Mixed-effect clock models are very, very useful tools for the modern phylogeneticist. This post comes in part due to discussions I’ve had with colleagues about how these models work. These conversations have helped me see that some things that some things I and other statistician-types take for granted obscure the deeper (and, I think, intuitive) truths about these models. There are a lot of things I want to do here, but the two biggest are to build intuition for these models and to help folks understand how to set them up in BEAST.
Who is this for?
The primary audience of this is people who are relatively comfortable with phylogenetic modeling and know how to set up a few types of clock models. I will endeavor to provide sufficient background that the less-experienced might be able to follow, and so that terminology will be clear enough. But if you’ve never heard of a phylogeny, this probably isn’t a great place to start. And in general, I will assume more biological/evolutionary knowledge than statistical.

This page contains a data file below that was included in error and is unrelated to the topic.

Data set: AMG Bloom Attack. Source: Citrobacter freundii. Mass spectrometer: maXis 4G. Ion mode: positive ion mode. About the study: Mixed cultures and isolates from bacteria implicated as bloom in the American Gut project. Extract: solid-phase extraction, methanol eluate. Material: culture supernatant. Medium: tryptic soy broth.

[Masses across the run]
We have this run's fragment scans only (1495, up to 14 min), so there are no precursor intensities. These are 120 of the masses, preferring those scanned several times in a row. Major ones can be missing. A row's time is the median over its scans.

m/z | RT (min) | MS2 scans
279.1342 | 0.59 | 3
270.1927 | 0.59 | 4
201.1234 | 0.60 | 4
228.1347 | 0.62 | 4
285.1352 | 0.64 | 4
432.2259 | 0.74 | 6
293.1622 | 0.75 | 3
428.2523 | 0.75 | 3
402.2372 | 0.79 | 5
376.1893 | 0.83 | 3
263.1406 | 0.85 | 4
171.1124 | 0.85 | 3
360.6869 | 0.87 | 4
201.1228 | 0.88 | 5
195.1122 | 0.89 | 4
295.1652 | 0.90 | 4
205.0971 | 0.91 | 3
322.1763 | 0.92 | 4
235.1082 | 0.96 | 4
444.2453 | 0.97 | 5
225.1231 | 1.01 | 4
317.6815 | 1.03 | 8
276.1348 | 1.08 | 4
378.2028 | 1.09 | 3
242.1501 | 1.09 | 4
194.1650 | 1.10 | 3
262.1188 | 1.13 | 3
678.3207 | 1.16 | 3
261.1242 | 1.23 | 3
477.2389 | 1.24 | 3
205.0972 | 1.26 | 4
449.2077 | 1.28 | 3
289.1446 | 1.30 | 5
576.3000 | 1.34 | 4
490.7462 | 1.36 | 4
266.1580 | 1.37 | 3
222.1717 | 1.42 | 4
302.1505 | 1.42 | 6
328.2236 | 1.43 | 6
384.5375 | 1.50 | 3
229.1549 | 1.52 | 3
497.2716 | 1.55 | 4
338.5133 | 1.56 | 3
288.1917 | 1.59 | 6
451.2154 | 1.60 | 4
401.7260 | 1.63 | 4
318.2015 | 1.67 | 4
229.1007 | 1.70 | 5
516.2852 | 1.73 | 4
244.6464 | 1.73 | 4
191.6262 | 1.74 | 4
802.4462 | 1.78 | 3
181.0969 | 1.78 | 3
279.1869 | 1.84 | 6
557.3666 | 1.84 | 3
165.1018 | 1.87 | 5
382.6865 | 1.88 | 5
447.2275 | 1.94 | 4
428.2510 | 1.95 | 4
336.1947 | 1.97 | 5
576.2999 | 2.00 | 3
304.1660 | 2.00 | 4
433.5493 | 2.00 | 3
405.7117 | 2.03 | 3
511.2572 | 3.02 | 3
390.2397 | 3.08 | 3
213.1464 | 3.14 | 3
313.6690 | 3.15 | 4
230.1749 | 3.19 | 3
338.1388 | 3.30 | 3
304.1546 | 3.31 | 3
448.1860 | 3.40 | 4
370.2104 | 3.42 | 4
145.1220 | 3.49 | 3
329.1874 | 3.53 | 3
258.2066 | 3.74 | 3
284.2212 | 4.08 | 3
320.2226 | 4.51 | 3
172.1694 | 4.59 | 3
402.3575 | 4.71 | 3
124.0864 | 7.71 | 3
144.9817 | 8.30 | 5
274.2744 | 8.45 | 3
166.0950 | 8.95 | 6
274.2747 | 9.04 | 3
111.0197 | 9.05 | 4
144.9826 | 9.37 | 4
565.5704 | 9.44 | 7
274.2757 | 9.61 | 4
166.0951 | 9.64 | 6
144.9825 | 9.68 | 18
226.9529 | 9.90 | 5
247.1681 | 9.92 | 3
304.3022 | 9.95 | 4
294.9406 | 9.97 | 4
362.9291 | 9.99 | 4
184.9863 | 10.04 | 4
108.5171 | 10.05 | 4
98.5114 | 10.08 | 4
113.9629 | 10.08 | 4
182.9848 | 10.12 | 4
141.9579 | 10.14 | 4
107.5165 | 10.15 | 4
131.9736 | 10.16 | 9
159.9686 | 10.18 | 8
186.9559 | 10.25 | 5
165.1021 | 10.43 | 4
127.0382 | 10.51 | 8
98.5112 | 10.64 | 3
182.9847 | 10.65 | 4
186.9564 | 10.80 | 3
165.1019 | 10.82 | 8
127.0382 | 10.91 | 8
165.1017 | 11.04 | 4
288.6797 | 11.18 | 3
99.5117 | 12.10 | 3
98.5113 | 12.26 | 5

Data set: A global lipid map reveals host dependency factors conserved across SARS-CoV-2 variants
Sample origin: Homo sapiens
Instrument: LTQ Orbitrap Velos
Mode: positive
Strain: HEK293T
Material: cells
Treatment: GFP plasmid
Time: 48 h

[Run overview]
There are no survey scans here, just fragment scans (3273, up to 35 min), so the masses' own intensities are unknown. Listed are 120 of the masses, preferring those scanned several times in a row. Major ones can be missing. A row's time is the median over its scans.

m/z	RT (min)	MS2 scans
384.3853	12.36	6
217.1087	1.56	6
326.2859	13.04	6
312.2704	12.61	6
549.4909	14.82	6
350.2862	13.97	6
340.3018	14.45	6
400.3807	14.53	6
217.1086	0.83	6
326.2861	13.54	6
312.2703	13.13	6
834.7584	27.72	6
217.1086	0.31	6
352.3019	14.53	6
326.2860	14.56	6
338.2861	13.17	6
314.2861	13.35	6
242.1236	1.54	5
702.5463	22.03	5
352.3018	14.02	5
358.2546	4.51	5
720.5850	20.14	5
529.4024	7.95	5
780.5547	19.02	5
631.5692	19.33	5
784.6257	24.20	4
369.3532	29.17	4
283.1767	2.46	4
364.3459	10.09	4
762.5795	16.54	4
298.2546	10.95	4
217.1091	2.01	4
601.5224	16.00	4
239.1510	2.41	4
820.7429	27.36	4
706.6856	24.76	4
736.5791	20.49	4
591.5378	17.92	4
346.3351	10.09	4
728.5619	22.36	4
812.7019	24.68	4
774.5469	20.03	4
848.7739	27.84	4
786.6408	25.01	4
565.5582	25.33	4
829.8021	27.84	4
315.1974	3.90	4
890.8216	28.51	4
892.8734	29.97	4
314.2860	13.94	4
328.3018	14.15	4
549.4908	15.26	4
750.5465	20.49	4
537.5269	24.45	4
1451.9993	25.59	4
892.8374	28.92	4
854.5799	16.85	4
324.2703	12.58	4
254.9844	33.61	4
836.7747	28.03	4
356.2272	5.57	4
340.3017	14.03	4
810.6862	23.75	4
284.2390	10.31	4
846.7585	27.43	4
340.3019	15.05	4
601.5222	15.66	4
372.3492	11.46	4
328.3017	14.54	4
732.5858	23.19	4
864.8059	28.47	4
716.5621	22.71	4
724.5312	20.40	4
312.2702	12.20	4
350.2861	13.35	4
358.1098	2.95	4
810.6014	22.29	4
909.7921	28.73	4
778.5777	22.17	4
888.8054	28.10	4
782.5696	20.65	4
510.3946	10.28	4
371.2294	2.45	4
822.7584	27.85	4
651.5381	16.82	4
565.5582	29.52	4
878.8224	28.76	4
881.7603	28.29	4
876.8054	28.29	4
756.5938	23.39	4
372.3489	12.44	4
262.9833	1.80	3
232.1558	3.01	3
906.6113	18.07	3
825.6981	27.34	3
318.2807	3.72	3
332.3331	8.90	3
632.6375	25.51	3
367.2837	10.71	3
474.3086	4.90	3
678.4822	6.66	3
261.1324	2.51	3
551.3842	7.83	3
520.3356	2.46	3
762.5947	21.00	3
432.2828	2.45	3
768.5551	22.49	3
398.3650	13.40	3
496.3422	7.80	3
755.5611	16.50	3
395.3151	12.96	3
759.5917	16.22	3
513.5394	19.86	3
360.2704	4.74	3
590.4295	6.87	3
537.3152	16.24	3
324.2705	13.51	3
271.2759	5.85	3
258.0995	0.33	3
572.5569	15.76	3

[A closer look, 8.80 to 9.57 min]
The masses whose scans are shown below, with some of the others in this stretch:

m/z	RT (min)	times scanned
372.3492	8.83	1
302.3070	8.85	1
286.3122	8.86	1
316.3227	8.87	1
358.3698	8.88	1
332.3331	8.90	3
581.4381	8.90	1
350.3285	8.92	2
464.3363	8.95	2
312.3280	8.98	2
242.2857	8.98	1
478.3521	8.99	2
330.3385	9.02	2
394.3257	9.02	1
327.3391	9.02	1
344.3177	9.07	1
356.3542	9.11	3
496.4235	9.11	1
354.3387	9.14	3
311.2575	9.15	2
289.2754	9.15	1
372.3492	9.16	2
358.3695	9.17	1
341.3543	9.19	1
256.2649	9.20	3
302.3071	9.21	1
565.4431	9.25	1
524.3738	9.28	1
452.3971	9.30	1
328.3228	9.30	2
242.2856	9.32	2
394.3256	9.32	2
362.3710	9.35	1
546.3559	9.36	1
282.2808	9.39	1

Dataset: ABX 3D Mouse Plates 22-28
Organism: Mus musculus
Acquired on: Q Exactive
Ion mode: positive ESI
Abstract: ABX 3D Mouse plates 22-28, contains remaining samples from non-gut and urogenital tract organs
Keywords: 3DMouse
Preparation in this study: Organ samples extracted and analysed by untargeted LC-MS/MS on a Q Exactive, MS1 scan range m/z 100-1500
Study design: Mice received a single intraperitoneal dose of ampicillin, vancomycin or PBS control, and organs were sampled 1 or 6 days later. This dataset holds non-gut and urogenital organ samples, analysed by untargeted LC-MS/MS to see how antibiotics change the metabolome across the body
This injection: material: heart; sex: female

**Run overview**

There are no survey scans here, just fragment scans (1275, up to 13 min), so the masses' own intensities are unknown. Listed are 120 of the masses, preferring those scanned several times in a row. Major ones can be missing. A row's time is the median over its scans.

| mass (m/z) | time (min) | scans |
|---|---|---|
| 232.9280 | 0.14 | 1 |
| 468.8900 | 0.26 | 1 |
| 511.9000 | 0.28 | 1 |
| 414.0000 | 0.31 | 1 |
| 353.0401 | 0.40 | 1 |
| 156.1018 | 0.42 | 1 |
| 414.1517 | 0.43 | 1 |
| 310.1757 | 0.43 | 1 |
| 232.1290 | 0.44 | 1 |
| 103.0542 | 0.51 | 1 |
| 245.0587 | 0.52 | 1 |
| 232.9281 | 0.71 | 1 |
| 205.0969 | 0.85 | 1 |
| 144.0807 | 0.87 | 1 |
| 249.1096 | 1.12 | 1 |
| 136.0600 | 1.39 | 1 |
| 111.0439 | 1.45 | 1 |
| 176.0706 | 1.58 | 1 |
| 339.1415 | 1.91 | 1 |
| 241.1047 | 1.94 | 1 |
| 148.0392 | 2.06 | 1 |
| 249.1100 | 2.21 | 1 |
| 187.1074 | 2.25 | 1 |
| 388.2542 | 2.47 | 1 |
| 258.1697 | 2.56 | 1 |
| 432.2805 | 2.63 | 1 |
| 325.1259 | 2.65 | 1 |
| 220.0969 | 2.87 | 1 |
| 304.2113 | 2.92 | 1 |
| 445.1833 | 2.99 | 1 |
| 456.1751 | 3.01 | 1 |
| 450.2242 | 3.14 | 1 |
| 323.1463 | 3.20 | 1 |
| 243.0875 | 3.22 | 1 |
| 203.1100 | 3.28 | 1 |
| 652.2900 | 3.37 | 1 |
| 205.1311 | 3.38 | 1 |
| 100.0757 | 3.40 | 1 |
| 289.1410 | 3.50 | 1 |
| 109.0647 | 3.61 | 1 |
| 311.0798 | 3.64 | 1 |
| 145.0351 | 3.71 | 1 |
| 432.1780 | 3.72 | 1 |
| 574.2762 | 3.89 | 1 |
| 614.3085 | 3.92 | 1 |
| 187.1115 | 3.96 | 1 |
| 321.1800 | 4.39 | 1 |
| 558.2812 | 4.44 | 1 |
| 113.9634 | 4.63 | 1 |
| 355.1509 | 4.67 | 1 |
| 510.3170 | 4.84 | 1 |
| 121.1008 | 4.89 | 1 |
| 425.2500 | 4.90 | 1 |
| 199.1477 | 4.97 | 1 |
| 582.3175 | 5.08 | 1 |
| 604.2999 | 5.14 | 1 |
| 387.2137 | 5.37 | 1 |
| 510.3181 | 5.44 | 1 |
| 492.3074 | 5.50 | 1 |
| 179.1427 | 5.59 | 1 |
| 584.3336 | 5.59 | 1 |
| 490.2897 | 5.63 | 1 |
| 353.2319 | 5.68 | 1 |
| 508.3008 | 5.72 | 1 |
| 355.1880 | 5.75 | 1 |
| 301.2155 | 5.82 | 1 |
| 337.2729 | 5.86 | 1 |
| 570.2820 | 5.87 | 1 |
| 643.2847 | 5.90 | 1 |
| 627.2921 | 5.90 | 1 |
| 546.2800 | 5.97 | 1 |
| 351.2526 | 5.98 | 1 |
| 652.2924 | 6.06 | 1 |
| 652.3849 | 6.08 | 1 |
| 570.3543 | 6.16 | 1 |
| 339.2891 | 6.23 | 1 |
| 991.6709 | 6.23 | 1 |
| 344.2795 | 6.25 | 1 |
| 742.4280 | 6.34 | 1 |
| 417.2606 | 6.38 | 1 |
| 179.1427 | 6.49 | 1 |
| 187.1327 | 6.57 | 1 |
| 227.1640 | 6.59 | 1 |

The short, short version
A mixed-effect clock model is what you get when you smash a local clock model and an uncorrelated clock model together. Or, as a statistician might say, it generalizes both local and uncorrelated clock models.
The slightly-less short version
A strict clock model is one which specifies the same rate of evolution for every branch on the tree. Now, that rate is not necessarily known, it can be (and usually is) estimated.
A local clock model is one where rates are locally strict. That is, instead of the entire tree sharing the exact same rates, there are a few rates which are shared
A random local clock model is a special kind of local clock model where we don’t specify where on the tree the local clocks go. The number of change points is something we infer, and, importantly, This is not the sort of local clock model that mixed-effect clock models are built on top of.